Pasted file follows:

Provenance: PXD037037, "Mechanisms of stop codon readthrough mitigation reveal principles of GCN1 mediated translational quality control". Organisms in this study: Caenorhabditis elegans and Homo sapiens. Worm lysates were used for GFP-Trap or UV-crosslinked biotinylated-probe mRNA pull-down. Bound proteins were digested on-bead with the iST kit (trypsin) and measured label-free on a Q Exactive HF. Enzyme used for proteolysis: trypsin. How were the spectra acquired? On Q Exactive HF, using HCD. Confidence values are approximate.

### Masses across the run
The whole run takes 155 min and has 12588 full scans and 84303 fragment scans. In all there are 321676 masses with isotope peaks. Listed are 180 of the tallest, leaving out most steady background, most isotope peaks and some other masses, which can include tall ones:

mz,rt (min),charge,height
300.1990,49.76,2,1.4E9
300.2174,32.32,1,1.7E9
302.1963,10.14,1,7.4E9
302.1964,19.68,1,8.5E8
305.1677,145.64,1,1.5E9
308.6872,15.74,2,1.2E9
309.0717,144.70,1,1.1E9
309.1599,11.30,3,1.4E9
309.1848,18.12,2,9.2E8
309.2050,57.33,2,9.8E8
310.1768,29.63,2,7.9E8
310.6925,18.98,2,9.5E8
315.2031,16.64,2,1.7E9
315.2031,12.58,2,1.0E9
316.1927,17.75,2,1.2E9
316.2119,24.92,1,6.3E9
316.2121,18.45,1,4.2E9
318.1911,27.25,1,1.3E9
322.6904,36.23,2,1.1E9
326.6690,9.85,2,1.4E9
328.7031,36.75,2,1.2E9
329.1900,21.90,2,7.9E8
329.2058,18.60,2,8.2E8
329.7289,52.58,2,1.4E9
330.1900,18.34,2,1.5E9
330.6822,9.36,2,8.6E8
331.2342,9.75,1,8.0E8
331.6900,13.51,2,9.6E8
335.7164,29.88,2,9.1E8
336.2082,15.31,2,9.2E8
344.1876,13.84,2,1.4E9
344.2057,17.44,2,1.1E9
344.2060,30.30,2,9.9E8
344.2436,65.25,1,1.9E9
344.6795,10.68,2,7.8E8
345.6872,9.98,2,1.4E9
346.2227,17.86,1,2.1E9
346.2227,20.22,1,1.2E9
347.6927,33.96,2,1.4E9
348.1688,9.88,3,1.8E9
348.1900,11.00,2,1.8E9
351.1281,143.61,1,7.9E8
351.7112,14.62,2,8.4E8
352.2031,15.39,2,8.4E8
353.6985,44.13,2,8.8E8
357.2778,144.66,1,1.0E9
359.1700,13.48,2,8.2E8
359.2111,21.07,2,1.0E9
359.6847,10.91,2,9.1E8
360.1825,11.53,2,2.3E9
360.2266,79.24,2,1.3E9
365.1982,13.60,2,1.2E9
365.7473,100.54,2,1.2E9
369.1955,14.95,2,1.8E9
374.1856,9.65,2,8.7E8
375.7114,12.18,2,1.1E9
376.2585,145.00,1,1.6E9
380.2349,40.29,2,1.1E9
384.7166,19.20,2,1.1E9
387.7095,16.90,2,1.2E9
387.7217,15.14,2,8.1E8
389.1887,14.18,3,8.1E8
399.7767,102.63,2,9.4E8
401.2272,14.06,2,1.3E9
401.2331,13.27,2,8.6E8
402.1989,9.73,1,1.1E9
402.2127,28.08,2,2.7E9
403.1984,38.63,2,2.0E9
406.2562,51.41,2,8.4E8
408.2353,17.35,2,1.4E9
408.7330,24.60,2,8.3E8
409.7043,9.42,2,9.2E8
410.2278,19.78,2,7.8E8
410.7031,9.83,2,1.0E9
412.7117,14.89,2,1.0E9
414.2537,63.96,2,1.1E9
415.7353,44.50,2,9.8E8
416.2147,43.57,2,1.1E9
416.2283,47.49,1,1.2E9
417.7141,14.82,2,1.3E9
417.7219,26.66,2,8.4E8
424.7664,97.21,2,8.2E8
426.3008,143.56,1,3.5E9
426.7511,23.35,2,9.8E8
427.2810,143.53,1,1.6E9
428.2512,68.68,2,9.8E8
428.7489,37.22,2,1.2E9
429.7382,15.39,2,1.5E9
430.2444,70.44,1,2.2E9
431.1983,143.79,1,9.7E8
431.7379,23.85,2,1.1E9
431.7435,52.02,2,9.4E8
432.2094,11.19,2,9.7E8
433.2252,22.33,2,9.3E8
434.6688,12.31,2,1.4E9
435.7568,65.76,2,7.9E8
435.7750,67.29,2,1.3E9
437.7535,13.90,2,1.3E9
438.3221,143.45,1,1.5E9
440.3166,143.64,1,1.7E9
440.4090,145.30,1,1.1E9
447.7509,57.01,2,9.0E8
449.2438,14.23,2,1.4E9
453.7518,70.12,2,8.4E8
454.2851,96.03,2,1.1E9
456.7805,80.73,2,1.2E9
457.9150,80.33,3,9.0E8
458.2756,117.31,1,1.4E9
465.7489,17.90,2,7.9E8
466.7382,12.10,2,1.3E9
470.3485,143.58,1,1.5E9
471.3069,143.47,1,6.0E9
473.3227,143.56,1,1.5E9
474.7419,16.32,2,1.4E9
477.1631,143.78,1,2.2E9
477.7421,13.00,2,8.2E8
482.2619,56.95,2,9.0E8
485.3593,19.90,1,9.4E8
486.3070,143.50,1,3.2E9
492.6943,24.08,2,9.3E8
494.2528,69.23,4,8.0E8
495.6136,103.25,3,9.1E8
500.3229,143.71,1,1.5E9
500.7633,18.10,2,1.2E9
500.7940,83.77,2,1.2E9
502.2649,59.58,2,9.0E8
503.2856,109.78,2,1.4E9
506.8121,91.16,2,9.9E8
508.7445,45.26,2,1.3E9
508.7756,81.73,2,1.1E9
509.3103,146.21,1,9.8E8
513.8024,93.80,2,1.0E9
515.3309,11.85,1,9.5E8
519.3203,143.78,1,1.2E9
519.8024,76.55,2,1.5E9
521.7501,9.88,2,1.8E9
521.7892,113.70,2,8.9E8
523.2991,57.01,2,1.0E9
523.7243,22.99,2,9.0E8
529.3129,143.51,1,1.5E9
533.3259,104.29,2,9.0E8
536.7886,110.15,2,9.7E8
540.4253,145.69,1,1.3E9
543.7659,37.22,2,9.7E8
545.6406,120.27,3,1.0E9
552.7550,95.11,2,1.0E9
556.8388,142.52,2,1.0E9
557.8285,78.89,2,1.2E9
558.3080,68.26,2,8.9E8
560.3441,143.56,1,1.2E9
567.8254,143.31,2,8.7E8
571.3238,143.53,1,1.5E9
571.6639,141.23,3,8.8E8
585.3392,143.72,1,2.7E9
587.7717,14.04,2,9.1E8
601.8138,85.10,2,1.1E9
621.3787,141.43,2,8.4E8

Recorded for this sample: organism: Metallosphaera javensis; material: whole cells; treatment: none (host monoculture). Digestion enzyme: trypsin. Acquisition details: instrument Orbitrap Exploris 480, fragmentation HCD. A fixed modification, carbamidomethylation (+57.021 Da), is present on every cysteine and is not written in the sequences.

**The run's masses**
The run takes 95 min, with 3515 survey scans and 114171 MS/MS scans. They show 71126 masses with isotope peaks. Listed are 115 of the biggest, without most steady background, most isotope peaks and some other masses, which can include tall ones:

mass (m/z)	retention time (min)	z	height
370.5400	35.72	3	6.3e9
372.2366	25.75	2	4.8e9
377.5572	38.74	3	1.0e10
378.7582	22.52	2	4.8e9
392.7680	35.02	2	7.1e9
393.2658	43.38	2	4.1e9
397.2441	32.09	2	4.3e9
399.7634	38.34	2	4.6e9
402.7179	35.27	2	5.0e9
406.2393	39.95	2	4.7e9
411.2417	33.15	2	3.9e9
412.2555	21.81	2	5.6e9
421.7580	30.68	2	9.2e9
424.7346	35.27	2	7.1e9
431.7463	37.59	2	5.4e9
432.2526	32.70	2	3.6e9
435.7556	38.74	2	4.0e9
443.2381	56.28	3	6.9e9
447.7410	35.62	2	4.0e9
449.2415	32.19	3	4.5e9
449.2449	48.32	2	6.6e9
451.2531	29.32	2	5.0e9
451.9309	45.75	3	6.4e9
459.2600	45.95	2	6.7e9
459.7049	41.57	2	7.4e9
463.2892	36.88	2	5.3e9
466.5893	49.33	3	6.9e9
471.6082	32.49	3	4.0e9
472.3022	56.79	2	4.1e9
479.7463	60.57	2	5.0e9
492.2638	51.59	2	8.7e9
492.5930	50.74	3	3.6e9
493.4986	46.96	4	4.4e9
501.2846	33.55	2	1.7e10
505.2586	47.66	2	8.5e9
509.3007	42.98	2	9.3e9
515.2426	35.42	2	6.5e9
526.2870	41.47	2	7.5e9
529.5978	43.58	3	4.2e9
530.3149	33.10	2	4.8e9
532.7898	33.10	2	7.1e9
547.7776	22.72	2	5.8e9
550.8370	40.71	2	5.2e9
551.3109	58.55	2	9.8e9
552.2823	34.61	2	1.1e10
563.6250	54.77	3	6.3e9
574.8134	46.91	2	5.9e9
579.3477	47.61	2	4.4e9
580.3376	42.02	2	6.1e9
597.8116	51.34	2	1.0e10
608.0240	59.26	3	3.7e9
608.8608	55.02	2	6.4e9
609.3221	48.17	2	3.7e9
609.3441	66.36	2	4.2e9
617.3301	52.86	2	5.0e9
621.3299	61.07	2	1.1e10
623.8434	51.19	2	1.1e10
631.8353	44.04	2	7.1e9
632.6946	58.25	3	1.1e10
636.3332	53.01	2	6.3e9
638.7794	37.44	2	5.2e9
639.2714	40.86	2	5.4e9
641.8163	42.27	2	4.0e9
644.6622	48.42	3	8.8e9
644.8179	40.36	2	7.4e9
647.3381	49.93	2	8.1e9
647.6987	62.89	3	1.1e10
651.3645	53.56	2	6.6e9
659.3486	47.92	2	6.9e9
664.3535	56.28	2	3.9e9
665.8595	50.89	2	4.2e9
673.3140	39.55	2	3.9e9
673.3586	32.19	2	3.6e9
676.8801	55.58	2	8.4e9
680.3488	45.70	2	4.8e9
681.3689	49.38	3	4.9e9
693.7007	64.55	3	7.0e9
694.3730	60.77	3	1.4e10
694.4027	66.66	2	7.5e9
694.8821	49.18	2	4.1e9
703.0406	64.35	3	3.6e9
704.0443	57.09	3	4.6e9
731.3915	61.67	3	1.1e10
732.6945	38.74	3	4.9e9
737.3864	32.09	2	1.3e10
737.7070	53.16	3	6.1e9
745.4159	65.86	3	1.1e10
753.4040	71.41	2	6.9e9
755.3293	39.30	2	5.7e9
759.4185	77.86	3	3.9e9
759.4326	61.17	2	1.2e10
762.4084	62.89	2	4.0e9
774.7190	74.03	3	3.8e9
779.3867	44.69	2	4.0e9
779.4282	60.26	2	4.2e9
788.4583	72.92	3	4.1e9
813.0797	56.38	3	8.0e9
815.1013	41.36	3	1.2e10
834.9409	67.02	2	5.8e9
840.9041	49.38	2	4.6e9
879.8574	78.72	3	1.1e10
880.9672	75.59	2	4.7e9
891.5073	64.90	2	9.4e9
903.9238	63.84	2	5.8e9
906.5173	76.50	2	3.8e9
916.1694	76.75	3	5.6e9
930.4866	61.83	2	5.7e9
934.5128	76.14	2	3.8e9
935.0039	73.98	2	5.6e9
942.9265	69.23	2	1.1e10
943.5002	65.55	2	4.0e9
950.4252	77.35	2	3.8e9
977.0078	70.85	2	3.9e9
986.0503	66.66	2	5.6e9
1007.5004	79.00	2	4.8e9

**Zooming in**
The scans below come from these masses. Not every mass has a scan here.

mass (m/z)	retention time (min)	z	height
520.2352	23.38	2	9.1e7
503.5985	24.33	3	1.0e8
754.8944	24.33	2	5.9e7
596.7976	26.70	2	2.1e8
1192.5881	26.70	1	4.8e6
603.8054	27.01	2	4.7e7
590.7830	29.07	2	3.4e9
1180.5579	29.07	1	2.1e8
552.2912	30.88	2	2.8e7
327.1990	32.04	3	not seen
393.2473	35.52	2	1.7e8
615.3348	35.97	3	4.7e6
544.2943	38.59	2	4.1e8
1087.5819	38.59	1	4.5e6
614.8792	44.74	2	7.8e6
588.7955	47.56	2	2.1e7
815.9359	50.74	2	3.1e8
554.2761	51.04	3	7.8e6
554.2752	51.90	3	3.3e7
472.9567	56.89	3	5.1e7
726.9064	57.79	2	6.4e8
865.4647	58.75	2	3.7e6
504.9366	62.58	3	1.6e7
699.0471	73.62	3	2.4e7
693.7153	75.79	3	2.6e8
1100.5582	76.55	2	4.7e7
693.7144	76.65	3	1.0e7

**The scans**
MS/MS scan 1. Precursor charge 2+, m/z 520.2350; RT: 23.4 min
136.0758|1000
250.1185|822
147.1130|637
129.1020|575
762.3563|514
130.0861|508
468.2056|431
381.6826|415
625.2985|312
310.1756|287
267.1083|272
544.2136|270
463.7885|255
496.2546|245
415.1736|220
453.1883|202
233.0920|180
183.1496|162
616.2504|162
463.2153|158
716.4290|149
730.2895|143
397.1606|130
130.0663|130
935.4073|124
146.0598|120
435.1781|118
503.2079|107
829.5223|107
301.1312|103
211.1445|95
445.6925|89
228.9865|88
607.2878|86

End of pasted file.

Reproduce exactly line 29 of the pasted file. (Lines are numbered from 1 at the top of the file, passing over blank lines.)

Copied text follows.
330.1900,18.34,2,1.5E9